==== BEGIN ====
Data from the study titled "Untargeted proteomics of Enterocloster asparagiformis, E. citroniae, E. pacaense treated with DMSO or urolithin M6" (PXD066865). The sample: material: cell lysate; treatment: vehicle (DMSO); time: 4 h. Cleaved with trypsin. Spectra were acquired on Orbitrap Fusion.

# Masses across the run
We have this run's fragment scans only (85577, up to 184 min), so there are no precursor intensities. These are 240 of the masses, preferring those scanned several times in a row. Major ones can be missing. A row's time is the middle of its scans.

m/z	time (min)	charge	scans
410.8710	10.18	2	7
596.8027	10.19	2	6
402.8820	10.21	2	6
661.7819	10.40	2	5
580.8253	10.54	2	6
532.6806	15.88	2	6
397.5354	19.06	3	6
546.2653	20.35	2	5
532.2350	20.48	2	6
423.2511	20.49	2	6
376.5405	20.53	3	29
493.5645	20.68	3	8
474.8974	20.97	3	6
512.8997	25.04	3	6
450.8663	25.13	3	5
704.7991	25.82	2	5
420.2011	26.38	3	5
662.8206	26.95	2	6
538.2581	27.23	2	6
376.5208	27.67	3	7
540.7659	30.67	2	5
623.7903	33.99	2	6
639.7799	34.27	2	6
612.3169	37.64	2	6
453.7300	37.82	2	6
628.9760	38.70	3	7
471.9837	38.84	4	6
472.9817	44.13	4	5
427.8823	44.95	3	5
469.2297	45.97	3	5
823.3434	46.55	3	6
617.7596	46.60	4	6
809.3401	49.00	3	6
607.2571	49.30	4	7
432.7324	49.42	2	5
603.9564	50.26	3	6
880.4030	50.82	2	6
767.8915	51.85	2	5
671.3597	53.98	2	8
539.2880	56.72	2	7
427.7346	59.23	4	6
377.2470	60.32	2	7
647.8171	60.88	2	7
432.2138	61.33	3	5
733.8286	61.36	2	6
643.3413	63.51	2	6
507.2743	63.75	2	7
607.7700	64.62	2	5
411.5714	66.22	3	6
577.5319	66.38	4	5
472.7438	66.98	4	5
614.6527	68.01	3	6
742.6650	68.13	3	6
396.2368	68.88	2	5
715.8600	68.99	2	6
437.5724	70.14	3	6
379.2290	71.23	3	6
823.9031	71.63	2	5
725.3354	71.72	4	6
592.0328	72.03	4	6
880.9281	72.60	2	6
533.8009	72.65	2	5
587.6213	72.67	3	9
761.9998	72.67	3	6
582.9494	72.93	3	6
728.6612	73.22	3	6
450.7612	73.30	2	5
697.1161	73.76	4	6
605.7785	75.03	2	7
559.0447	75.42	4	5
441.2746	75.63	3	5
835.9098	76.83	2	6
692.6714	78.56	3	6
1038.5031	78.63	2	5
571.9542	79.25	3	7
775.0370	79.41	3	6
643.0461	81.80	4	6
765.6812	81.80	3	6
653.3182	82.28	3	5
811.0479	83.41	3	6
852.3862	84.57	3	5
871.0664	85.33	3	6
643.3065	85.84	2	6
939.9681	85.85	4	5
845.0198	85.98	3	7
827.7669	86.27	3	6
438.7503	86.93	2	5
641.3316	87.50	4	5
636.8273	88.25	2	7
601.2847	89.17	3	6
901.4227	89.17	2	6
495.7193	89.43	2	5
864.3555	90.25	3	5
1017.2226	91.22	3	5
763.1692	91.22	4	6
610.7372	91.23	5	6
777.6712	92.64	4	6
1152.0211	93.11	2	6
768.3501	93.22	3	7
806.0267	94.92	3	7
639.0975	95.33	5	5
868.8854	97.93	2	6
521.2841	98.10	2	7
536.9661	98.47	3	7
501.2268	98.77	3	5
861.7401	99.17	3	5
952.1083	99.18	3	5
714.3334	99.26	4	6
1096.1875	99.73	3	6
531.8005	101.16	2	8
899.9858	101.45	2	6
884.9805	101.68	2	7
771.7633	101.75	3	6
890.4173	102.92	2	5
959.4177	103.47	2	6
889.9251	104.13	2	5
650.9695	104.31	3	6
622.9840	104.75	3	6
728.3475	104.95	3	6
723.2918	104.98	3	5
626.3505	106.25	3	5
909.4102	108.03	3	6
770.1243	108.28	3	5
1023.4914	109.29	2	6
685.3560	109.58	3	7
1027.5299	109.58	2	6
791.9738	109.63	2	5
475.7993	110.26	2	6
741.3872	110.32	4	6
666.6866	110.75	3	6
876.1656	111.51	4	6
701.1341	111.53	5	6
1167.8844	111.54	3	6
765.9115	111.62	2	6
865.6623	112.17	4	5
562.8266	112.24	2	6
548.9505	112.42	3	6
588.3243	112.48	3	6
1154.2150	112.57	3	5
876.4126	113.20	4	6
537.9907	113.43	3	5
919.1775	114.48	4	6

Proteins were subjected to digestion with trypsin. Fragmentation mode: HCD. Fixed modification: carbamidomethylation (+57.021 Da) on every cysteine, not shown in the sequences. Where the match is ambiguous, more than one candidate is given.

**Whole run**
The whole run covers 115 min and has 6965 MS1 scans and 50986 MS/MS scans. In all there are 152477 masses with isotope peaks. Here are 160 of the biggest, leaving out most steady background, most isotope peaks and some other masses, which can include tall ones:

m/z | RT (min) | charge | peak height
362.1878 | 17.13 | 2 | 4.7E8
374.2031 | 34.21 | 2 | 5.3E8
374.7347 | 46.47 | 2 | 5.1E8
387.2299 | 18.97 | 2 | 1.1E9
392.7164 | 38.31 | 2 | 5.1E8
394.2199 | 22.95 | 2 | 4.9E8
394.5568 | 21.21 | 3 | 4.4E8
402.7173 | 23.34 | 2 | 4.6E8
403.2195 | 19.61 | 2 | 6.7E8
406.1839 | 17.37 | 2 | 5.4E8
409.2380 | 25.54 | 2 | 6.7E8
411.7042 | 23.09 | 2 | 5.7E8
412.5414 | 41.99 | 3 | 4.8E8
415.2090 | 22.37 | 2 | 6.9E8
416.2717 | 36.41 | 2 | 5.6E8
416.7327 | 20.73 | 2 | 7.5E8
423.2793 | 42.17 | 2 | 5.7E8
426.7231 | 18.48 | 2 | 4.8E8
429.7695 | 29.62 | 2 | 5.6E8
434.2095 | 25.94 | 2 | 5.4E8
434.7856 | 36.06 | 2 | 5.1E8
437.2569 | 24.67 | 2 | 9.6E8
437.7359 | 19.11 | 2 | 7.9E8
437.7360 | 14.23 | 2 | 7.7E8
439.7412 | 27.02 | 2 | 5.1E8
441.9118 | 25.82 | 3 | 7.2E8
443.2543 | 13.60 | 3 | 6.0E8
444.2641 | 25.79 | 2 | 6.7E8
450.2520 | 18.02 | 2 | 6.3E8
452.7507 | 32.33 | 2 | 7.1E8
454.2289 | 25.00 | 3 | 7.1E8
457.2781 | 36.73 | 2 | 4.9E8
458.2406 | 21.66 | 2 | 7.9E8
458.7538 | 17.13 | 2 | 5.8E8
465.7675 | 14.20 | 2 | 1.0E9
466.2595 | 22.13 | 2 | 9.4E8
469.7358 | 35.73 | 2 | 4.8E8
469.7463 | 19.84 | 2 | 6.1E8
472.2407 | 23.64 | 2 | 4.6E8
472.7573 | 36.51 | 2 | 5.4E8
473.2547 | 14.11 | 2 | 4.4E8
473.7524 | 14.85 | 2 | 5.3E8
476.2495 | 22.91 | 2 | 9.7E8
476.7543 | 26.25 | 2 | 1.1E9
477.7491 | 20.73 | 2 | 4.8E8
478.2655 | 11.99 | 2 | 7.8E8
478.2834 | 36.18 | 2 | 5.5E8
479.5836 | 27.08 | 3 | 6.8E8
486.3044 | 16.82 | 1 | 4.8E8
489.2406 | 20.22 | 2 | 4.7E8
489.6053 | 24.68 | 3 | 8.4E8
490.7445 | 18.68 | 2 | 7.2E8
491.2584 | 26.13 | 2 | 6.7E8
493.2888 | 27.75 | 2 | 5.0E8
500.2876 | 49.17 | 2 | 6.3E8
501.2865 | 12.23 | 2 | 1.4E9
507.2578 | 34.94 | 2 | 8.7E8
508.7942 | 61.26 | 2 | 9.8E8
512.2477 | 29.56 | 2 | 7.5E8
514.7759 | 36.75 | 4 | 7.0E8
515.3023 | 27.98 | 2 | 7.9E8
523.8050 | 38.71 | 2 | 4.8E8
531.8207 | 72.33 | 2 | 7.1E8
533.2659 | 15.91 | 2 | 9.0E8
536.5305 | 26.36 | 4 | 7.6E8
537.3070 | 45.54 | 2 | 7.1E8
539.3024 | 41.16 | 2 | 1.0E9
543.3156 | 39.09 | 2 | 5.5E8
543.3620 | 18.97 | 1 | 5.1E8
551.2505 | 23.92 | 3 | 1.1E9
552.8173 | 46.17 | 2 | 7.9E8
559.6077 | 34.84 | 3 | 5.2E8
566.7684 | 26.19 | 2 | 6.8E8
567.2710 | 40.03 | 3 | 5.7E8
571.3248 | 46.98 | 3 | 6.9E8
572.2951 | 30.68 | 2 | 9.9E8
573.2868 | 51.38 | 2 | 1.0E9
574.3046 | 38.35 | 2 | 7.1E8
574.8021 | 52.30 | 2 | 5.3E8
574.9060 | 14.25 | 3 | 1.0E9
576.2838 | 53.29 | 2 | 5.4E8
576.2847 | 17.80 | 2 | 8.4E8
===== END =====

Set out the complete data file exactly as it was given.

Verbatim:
Data from the study titled "Untargeted proteomics of Enterocloster asparagiformis, E. citroniae, E. pacaense treated with DMSO or urolithin M6" (PXD066865). The sample: material: cell lysate; treatment: vehicle (DMSO); time: 4 h. Cleaved with trypsin. Spectra were acquired on Orbitrap Fusion.

# Masses across the run
We have this run's fragment scans only (85577, up to 184 min), so there are no precursor intensities. These are 240 of the masses, preferring those scanned several times in a row. Major ones can be missing. A row's time is the middle of its scans.

m/z	time (min)	charge	scans
410.8710	10.18	2	7
596.8027	10.19	2	6
402.8820	10.21	2	6
661.7819	10.40	2	5
580.8253	10.54	2	6
532.6806	15.88	2	6
397.5354	19.06	3	6
546.2653	20.35	2	5
532.2350	20.48	2	6
423.2511	20.49	2	6
376.5405	20.53	3	29
493.5645	20.68	3	8
474.8974	20.97	3	6
512.8997	25.04	3	6
450.8663	25.13	3	5
704.7991	25.82	2	5
420.2011	26.38	3	5
662.8206	26.95	2	6
538.2581	27.23	2	6
376.5208	27.67	3	7
540.7659	30.67	2	5
623.7903	33.99	2	6
639.7799	34.27	2	6
612.3169	37.64	2	6
453.7300	37.82	2	6
628.9760	38.70	3	7
471.9837	38.84	4	6
472.9817	44.13	4	5
427.8823	44.95	3	5
469.2297	45.97	3	5
823.3434	46.55	3	6
617.7596	46.60	4	6
809.3401	49.00	3	6
607.2571	49.30	4	7
432.7324	49.42	2	5
603.9564	50.26	3	6
880.4030	50.82	2	6
767.8915	51.85	2	5
671.3597	53.98	2	8
539.2880	56.72	2	7
427.7346	59.23	4	6
377.2470	60.32	2	7
647.8171	60.88	2	7
432.2138	61.33	3	5
733.8286	61.36	2	6
643.3413	63.51	2	6
507.2743	63.75	2	7
607.7700	64.62	2	5
411.5714	66.22	3	6
577.5319	66.38	4	5
472.7438	66.98	4	5
614.6527	68.01	3	6
742.6650	68.13	3	6
396.2368	68.88	2	5
715.8600	68.99	2	6
437.5724	70.14	3	6
379.2290	71.23	3	6
823.9031	71.63	2	5
725.3354	71.72	4	6
592.0328	72.03	4	6
880.9281	72.60	2	6
533.8009	72.65	2	5
587.6213	72.67	3	9
761.9998	72.67	3	6
582.9494	72.93	3	6
728.6612	73.22	3	6
450.7612	73.30	2	5
697.1161	73.76	4	6
605.7785	75.03	2	7
559.0447	75.42	4	5
441.2746	75.63	3	5
835.9098	76.83	2	6
692.6714	78.56	3	6
1038.5031	78.63	2	5
571.9542	79.25	3	7
775.0370	79.41	3	6
643.0461	81.80	4	6
765.6812	81.80	3	6
653.3182	82.28	3	5
811.0479	83.41	3	6
852.3862	84.57	3	5
871.0664	85.33	3	6
643.3065	85.84	2	6
939.9681	85.85	4	5
845.0198	85.98	3	7
827.7669	86.27	3	6
438.7503	86.93	2	5
641.3316	87.50	4	5
636.8273	88.25	2	7
601.2847	89.17	3	6
901.4227	89.17	2	6
495.7193	89.43	2	5
864.3555	90.25	3	5
1017.2226	91.22	3	5
763.1692	91.22	4	6
610.7372	91.23	5	6
777.6712	92.64	4	6
1152.0211	93.11	2	6
768.3501	93.22	3	7
806.0267	94.92	3	7
639.0975	95.33	5	5
868.8854	97.93	2	6
521.2841	98.10	2	7
536.9661	98.47	3	7
501.2268	98.77	3	5
861.7401	99.17	3	5
952.1083	99.18	3	5
714.3334	99.26	4	6
1096.1875	99.73	3	6
531.8005	101.16	2	8
899.9858	101.45	2	6
884.9805	101.68	2	7
771.7633	101.75	3	6
890.4173	102.92	2	5
959.4177	103.47	2	6
889.9251	104.13	2	5
650.9695	104.31	3	6
622.9840	104.75	3	6
728.3475	104.95	3	6
723.2918	104.98	3	5
626.3505	106.25	3	5
909.4102	108.03	3	6
770.1243	108.28	3	5
1023.4914	109.29	2	6
685.3560	109.58	3	7
1027.5299	109.58	2	6
791.9738	109.63	2	5
475.7993	110.26	2	6
741.3872	110.32	4	6
666.6866	110.75	3	6
876.1656	111.51	4	6
701.1341	111.53	5	6
1167.8844	111.54	3	6
765.9115	111.62	2	6
865.6623	112.17	4	5
562.8266	112.24	2	6
548.9505	112.42	3	6
588.3243	112.48	3	6
1154.2150	112.57	3	5
876.4126	113.20	4	6
537.9907	113.43	3	5
919.1775	114.48	4	6

Proteins were subjected to digestion with trypsin. Fragmentation mode: HCD. Fixed modification: carbamidomethylation (+57.021 Da) on every cysteine, not shown in the sequences. Where the match is ambiguous, more than one candidate is given.

**Whole run**
The whole run covers 115 min and has 6965 MS1 scans and 50986 MS/MS scans. In all there are 152477 masses with isotope peaks. Here are 160 of the biggest, leaving out most steady background, most isotope peaks and some other masses, which can include tall ones:

m/z | RT (min) | charge | peak height
362.1878 | 17.13 | 2 | 4.7E8
374.2031 | 34.21 | 2 | 5.3E8
374.7347 | 46.47 | 2 | 5.1E8
387.2299 | 18.97 | 2 | 1.1E9
392.7164 | 38.31 | 2 | 5.1E8
394.2199 | 22.95 | 2 | 4.9E8
394.5568 | 21.21 | 3 | 4.4E8
402.7173 | 23.34 | 2 | 4.6E8
403.2195 | 19.61 | 2 | 6.7E8
406.1839 | 17.37 | 2 | 5.4E8
409.2380 | 25.54 | 2 | 6.7E8
411.7042 | 23.09 | 2 | 5.7E8
412.5414 | 41.99 | 3 | 4.8E8
415.2090 | 22.37 | 2 | 6.9E8
416.2717 | 36.41 | 2 | 5.6E8
416.7327 | 20.73 | 2 | 7.5E8
423.2793 | 42.17 | 2 | 5.7E8
426.7231 | 18.48 | 2 | 4.8E8
429.7695 | 29.62 | 2 | 5.6E8
434.2095 | 25.94 | 2 | 5.4E8
434.7856 | 36.06 | 2 | 5.1E8
437.2569 | 24.67 | 2 | 9.6E8
437.7359 | 19.11 | 2 | 7.9E8
437.7360 | 14.23 | 2 | 7.7E8
439.7412 | 27.02 | 2 | 5.1E8
441.9118 | 25.82 | 3 | 7.2E8
443.2543 | 13.60 | 3 | 6.0E8
444.2641 | 25.79 | 2 | 6.7E8
450.2520 | 18.02 | 2 | 6.3E8
452.7507 | 32.33 | 2 | 7.1E8
454.2289 | 25.00 | 3 | 7.1E8
457.2781 | 36.73 | 2 | 4.9E8
458.2406 | 21.66 | 2 | 7.9E8
458.7538 | 17.13 | 2 | 5.8E8
465.7675 | 14.20 | 2 | 1.0E9
466.2595 | 22.13 | 2 | 9.4E8
469.7358 | 35.73 | 2 | 4.8E8
469.7463 | 19.84 | 2 | 6.1E8
472.2407 | 23.64 | 2 | 4.6E8
472.7573 | 36.51 | 2 | 5.4E8
473.2547 | 14.11 | 2 | 4.4E8
473.7524 | 14.85 | 2 | 5.3E8
476.2495 | 22.91 | 2 | 9.7E8
476.7543 | 26.25 | 2 | 1.1E9
477.7491 | 20.73 | 2 | 4.8E8
478.2655 | 11.99 | 2 | 7.8E8
478.2834 | 36.18 | 2 | 5.5E8
479.5836 | 27.08 | 3 | 6.8E8
486.3044 | 16.82 | 1 | 4.8E8
489.2406 | 20.22 | 2 | 4.7E8
489.6053 | 24.68 | 3 | 8.4E8
490.7445 | 18.68 | 2 | 7.2E8
491.2584 | 26.13 | 2 | 6.7E8
493.2888 | 27.75 | 2 | 5.0E8
500.2876 | 49.17 | 2 | 6.3E8
501.2865 | 12.23 | 2 | 1.4E9
507.2578 | 34.94 | 2 | 8.7E8
508.7942 | 61.26 | 2 | 9.8E8
512.2477 | 29.56 | 2 | 7.5E8
514.7759 | 36.75 | 4 | 7.0E8
515.3023 | 27.98 | 2 | 7.9E8
523.8050 | 38.71 | 2 | 4.8E8
531.8207 | 72.33 | 2 | 7.1E8
533.2659 | 15.91 | 2 | 9.0E8
536.5305 | 26.36 | 4 | 7.6E8
537.3070 | 45.54 | 2 | 7.1E8
539.3024 | 41.16 | 2 | 1.0E9
543.3156 | 39.09 | 2 | 5.5E8
543.3620 | 18.97 | 1 | 5.1E8
551.2505 | 23.92 | 3 | 1.1E9
552.8173 | 46.17 | 2 | 7.9E8
559.6077 | 34.84 | 3 | 5.2E8
566.7684 | 26.19 | 2 | 6.8E8
567.2710 | 40.03 | 3 | 5.7E8
571.3248 | 46.98 | 3 | 6.9E8
572.2951 | 30.68 | 2 | 9.9E8
573.2868 | 51.38 | 2 | 1.0E9
574.3046 | 38.35 | 2 | 7.1E8
574.8021 | 52.30 | 2 | 5.3E8
574.9060 | 14.25 | 3 | 1.0E9
576.2838 | 53.29 | 2 | 5.4E8
576.2847 | 17.80 | 2 | 8.4E8